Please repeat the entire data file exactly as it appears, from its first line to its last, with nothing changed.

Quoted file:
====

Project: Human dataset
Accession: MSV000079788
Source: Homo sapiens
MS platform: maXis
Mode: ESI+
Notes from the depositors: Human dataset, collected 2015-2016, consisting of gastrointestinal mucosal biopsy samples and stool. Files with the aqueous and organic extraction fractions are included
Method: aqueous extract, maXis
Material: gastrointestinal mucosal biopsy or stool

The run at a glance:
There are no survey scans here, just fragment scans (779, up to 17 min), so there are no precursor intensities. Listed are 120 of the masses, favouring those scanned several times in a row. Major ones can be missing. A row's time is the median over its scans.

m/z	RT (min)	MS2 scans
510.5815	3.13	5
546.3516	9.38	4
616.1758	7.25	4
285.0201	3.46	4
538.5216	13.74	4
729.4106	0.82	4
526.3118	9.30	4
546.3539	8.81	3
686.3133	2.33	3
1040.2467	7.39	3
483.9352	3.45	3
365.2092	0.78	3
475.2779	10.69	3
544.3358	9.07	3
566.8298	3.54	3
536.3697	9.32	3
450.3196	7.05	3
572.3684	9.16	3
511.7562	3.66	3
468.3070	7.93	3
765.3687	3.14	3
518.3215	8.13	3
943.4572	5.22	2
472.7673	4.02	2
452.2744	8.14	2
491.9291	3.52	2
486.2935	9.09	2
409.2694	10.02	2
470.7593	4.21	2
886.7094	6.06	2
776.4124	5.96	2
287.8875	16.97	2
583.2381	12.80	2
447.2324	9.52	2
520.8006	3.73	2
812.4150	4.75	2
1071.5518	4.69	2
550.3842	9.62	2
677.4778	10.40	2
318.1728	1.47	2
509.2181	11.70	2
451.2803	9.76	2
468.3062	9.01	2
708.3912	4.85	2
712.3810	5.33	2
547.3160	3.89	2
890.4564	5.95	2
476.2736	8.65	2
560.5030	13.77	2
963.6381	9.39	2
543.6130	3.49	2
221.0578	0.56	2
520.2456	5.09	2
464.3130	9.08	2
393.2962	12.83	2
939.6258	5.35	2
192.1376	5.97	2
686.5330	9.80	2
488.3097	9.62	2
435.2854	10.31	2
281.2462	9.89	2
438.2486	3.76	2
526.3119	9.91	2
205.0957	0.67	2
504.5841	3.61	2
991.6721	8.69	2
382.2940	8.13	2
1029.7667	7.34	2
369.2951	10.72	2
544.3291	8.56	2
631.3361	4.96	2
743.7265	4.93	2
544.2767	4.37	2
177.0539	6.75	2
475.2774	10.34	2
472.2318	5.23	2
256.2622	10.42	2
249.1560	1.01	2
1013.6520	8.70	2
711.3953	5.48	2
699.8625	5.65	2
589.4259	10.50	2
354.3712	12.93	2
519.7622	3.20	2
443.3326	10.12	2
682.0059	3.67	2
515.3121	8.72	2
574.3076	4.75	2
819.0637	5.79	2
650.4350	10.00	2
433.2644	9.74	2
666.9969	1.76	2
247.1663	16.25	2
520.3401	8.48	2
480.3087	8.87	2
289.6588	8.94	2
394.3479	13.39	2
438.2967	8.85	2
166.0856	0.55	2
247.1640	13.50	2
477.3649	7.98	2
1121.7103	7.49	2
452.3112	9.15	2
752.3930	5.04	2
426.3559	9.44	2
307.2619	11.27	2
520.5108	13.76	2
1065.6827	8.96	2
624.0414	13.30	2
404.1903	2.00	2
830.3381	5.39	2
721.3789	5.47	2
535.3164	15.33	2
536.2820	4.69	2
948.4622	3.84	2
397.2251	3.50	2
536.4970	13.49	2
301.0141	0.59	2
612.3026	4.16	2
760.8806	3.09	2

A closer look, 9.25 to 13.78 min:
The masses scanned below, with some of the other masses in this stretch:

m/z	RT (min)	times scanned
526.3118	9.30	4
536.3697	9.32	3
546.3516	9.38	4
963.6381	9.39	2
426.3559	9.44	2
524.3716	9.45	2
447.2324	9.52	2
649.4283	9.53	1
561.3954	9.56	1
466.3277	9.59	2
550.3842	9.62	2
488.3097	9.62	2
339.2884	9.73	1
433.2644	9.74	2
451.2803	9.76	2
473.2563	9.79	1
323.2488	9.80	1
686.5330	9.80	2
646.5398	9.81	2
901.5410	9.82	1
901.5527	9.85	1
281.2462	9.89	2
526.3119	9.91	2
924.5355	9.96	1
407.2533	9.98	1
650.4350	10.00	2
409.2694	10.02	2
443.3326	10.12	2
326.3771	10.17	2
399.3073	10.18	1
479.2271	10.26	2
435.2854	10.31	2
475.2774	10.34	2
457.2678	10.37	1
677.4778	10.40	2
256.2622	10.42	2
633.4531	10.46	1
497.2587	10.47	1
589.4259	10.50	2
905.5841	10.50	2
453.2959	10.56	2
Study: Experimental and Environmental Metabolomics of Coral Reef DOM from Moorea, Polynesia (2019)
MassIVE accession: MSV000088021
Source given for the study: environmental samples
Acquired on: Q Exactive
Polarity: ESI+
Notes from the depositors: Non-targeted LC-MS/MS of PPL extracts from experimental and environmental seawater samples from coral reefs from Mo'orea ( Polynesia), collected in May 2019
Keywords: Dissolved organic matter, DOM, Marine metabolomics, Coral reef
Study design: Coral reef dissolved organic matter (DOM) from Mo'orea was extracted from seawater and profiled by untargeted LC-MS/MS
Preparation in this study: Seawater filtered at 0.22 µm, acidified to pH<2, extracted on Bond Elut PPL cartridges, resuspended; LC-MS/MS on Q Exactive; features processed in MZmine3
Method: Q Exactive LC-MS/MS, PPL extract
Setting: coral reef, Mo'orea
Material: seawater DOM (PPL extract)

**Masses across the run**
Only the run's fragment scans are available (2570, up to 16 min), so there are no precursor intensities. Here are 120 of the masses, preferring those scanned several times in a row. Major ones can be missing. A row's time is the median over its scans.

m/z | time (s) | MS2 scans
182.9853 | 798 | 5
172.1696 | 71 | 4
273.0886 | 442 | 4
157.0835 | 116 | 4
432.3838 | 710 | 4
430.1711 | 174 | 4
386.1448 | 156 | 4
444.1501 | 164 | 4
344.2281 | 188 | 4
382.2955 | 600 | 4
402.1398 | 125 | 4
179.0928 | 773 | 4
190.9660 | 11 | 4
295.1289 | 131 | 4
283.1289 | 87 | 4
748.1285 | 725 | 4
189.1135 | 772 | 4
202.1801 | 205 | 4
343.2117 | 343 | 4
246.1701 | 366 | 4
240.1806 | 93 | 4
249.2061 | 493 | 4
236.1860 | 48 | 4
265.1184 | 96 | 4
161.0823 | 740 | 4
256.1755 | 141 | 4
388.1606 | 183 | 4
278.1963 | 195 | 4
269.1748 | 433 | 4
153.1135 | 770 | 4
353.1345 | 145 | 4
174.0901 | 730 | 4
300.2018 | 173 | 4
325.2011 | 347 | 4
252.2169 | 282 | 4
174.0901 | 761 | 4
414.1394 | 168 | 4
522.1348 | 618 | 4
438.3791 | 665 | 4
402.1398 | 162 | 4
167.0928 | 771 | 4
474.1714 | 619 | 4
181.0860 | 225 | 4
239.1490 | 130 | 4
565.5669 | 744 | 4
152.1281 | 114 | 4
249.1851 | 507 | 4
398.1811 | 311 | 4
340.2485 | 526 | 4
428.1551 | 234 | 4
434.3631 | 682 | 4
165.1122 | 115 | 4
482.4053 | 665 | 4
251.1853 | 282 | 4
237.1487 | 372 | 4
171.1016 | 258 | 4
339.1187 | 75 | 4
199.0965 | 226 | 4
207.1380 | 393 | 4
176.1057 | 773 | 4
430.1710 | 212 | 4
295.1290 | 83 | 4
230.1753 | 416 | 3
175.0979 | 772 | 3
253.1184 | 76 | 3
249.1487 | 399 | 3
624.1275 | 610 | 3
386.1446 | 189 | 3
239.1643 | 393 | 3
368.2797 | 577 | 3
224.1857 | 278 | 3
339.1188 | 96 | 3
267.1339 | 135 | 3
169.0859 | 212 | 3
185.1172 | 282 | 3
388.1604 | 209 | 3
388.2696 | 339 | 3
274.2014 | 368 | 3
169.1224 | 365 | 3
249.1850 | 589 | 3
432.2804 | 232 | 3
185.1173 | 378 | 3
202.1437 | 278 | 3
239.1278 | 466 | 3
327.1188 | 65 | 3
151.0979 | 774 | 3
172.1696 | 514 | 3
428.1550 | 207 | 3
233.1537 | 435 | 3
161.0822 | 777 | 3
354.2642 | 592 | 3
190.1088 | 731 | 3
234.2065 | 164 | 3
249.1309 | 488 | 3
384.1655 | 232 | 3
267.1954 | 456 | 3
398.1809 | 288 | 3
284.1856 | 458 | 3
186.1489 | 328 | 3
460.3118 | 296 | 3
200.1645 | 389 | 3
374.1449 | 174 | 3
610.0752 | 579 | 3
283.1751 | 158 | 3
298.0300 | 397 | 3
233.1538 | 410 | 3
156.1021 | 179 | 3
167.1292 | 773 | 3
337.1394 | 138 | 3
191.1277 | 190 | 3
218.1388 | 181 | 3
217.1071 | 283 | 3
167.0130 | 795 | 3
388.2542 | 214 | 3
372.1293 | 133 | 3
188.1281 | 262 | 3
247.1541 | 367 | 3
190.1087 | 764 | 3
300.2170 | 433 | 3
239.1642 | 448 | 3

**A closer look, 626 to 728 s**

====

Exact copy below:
Project: Human dataset
Accession: MSV000079788
Source: Homo sapiens
MS platform: maXis
Mode: ESI+
Notes from the depositors: Human dataset, collected 2015-2016, consisting of gastrointestinal mucosal biopsy samples and stool. Files with the aqueous and organic extraction fractions are included
Method: aqueous extract, maXis
Material: gastrointestinal mucosal biopsy or stool

The run at a glance:
There are no survey scans here, just fragment scans (779, up to 17 min), so there are no precursor intensities. Listed are 120 of the masses, favouring those scanned several times in a row. Major ones can be missing. A row's time is the median over its scans.

m/z	RT (min)	MS2 scans
510.5815	3.13	5
546.3516	9.38	4
616.1758	7.25	4
285.0201	3.46	4
538.5216	13.74	4
729.4106	0.82	4
526.3118	9.30	4
546.3539	8.81	3
686.3133	2.33	3
1040.2467	7.39	3
483.9352	3.45	3
365.2092	0.78	3
475.2779	10.69	3
544.3358	9.07	3
566.8298	3.54	3
536.3697	9.32	3
450.3196	7.05	3
572.3684	9.16	3
511.7562	3.66	3
468.3070	7.93	3
765.3687	3.14	3
518.3215	8.13	3
943.4572	5.22	2
472.7673	4.02	2
452.2744	8.14	2
491.9291	3.52	2
486.2935	9.09	2
409.2694	10.02	2
470.7593	4.21	2
886.7094	6.06	2
776.4124	5.96	2
287.8875	16.97	2
583.2381	12.80	2
447.2324	9.52	2
520.8006	3.73	2
812.4150	4.75	2
1071.5518	4.69	2
550.3842	9.62	2
677.4778	10.40	2
318.1728	1.47	2
509.2181	11.70	2
451.2803	9.76	2
468.3062	9.01	2
708.3912	4.85	2
712.3810	5.33	2
547.3160	3.89	2
890.4564	5.95	2
476.2736	8.65	2
560.5030	13.77	2
963.6381	9.39	2
543.6130	3.49	2
221.0578	0.56	2
520.2456	5.09	2
464.3130	9.08	2
393.2962	12.83	2
939.6258	5.35	2
192.1376	5.97	2
686.5330	9.80	2
488.3097	9.62	2
435.2854	10.31	2
281.2462	9.89	2
438.2486	3.76	2
526.3119	9.91	2
205.0957	0.67	2
504.5841	3.61	2
991.6721	8.69	2
382.2940	8.13	2
1029.7667	7.34	2
369.2951	10.72	2
544.3291	8.56	2
631.3361	4.96	2
743.7265	4.93	2
544.2767	4.37	2
177.0539	6.75	2
475.2774	10.34	2
472.2318	5.23	2
256.2622	10.42	2
249.1560	1.01	2
1013.6520	8.70	2
711.3953	5.48	2
699.8625	5.65	2
589.4259	10.50	2
354.3712	12.93	2
519.7622	3.20	2
443.3326	10.12	2
682.0059	3.67	2
515.3121	8.72	2
574.3076	4.75	2
819.0637	5.79	2
650.4350	10.00	2
433.2644	9.74	2
666.9969	1.76	2
247.1663	16.25	2
520.3401	8.48	2
480.3087	8.87	2
289.6588	8.94	2
394.3479	13.39	2
438.2967	8.85	2
166.0856	0.55	2
247.1640	13.50	2
477.3649	7.98	2
1121.7103	7.49	2
452.3112	9.15	2
752.3930	5.04	2
426.3559	9.44	2
307.2619	11.27	2
520.5108	13.76	2
1065.6827	8.96	2
624.0414	13.30	2
404.1903	2.00	2
830.3381	5.39	2
721.3789	5.47	2
535.3164	15.33	2
536.2820	4.69	2
948.4622	3.84	2
397.2251	3.50	2
536.4970	13.49	2
301.0141	0.59	2
612.3026	4.16	2
760.8806	3.09	2

A closer look, 9.25 to 13.78 min:
The masses scanned below, with some of the other masses in this stretch:

m/z	RT (min)	times scanned
526.3118	9.30	4
536.3697	9.32	3
546.3516	9.38	4
963.6381	9.39	2
426.3559	9.44	2
524.3716	9.45	2
447.2324	9.52	2
649.4283	9.53	1
561.3954	9.56	1
466.3277	9.59	2
550.3842	9.62	2
488.3097	9.62	2
339.2884	9.73	1
433.2644	9.74	2
451.2803	9.76	2
473.2563	9.79	1
323.2488	9.80	1
686.5330	9.80	2
646.5398	9.81	2
901.5410	9.82	1
901.5527	9.85	1
281.2462	9.89	2
526.3119	9.91	2
924.5355	9.96	1
407.2533	9.98	1
650.4350	10.00	2
409.2694	10.02	2
443.3326	10.12	2
326.3771	10.17	2
399.3073	10.18	1
479.2271	10.26	2
435.2854	10.31	2
475.2774	10.34	2
457.2678	10.37	1
677.4778	10.40	2
256.2622	10.42	2
633.4531	10.46	1
497.2587	10.47	1
589.4259	10.50	2
905.5841	10.50	2
453.2959	10.56	2
Study: Experimental and Environmental Metabolomics of Coral Reef DOM from Moorea, Polynesia (2019)
MassIVE accession: MSV000088021
Source given for the study: environmental samples
Acquired on: Q Exactive
Polarity: ESI+
Notes from the depositors: Non-targeted LC-MS/MS of PPL extracts from experimental and environmental seawater samples from coral reefs from Mo'orea ( Polynesia), collected in May 2019
Keywords: Dissolved organic matter, DOM, Marine metabolomics, Coral reef
Study design: Coral reef dissolved organic matter (DOM) from Mo'orea was extracted from seawater and profiled by untargeted LC-MS/MS
Preparation in this study: Seawater filtered at 0.22 µm, acidified to pH<2, extracted on Bond Elut PPL cartridges, resuspended; LC-MS/MS on Q Exactive; features processed in MZmine3
Method: Q Exactive LC-MS/MS, PPL extract
Setting: coral reef, Mo'orea
Material: seawater DOM (PPL extract)

**Masses across the run**
Only the run's fragment scans are available (2570, up to 16 min), so there are no precursor intensities. Here are 120 of the masses, preferring those scanned several times in a row. Major ones can be missing. A row's time is the median over its scans.

m/z | time (s) | MS2 scans
182.9853 | 798 | 5
172.1696 | 71 | 4
273.0886 | 442 | 4
157.0835 | 116 | 4
432.3838 | 710 | 4
430.1711 | 174 | 4
386.1448 | 156 | 4
444.1501 | 164 | 4
344.2281 | 188 | 4
382.2955 | 600 | 4
402.1398 | 125 | 4
179.0928 | 773 | 4
190.9660 | 11 | 4
295.1289 | 131 | 4
283.1289 | 87 | 4
748.1285 | 725 | 4
189.1135 | 772 | 4
202.1801 | 205 | 4
343.2117 | 343 | 4
246.1701 | 366 | 4
240.1806 | 93 | 4
249.2061 | 493 | 4
236.1860 | 48 | 4
265.1184 | 96 | 4
161.0823 | 740 | 4
256.1755 | 141 | 4
388.1606 | 183 | 4
278.1963 | 195 | 4
269.1748 | 433 | 4
153.1135 | 770 | 4
353.1345 | 145 | 4
174.0901 | 730 | 4
300.2018 | 173 | 4
325.2011 | 347 | 4
252.2169 | 282 | 4
174.0901 | 761 | 4
414.1394 | 168 | 4
522.1348 | 618 | 4
438.3791 | 665 | 4
402.1398 | 162 | 4
167.0928 | 771 | 4
474.1714 | 619 | 4
181.0860 | 225 | 4
239.1490 | 130 | 4
565.5669 | 744 | 4
152.1281 | 114 | 4
249.1851 | 507 | 4
398.1811 | 311 | 4
340.2485 | 526 | 4
428.1551 | 234 | 4
434.3631 | 682 | 4
165.1122 | 115 | 4
482.4053 | 665 | 4
251.1853 | 282 | 4
237.1487 | 372 | 4
171.1016 | 258 | 4
339.1187 | 75 | 4
199.0965 | 226 | 4
207.1380 | 393 | 4
176.1057 | 773 | 4
430.1710 | 212 | 4
295.1290 | 83 | 4
230.1753 | 416 | 3
175.0979 | 772 | 3
253.1184 | 76 | 3
249.1487 | 399 | 3
624.1275 | 610 | 3
386.1446 | 189 | 3
239.1643 | 393 | 3
368.2797 | 577 | 3
224.1857 | 278 | 3
339.1188 | 96 | 3
267.1339 | 135 | 3
169.0859 | 212 | 3
185.1172 | 282 | 3
388.1604 | 209 | 3
388.2696 | 339 | 3
274.2014 | 368 | 3
169.1224 | 365 | 3
249.1850 | 589 | 3
432.2804 | 232 | 3
185.1173 | 378 | 3
202.1437 | 278 | 3
239.1278 | 466 | 3
327.1188 | 65 | 3
151.0979 | 774 | 3
172.1696 | 514 | 3
428.1550 | 207 | 3
233.1537 | 435 | 3
161.0822 | 777 | 3
354.2642 | 592 | 3
190.1088 | 731 | 3
234.2065 | 164 | 3
249.1309 | 488 | 3
384.1655 | 232 | 3
267.1954 | 456 | 3
398.1809 | 288 | 3
284.1856 | 458 | 3
186.1489 | 328 | 3
460.3118 | 296 | 3
200.1645 | 389 | 3
374.1449 | 174 | 3
610.0752 | 579 | 3
283.1751 | 158 | 3
298.0300 | 397 | 3
233.1538 | 410 | 3
156.1021 | 179 | 3
167.1292 | 773 | 3
337.1394 | 138 | 3
191.1277 | 190 | 3
218.1388 | 181 | 3
217.1071 | 283 | 3
167.0130 | 795 | 3
388.2542 | 214 | 3
372.1293 | 133 | 3
188.1281 | 262 | 3
247.1541 | 367 | 3
190.1087 | 764 | 3
300.2170 | 433 | 3
239.1642 | 448 | 3

**A closer look, 626 to 728 s**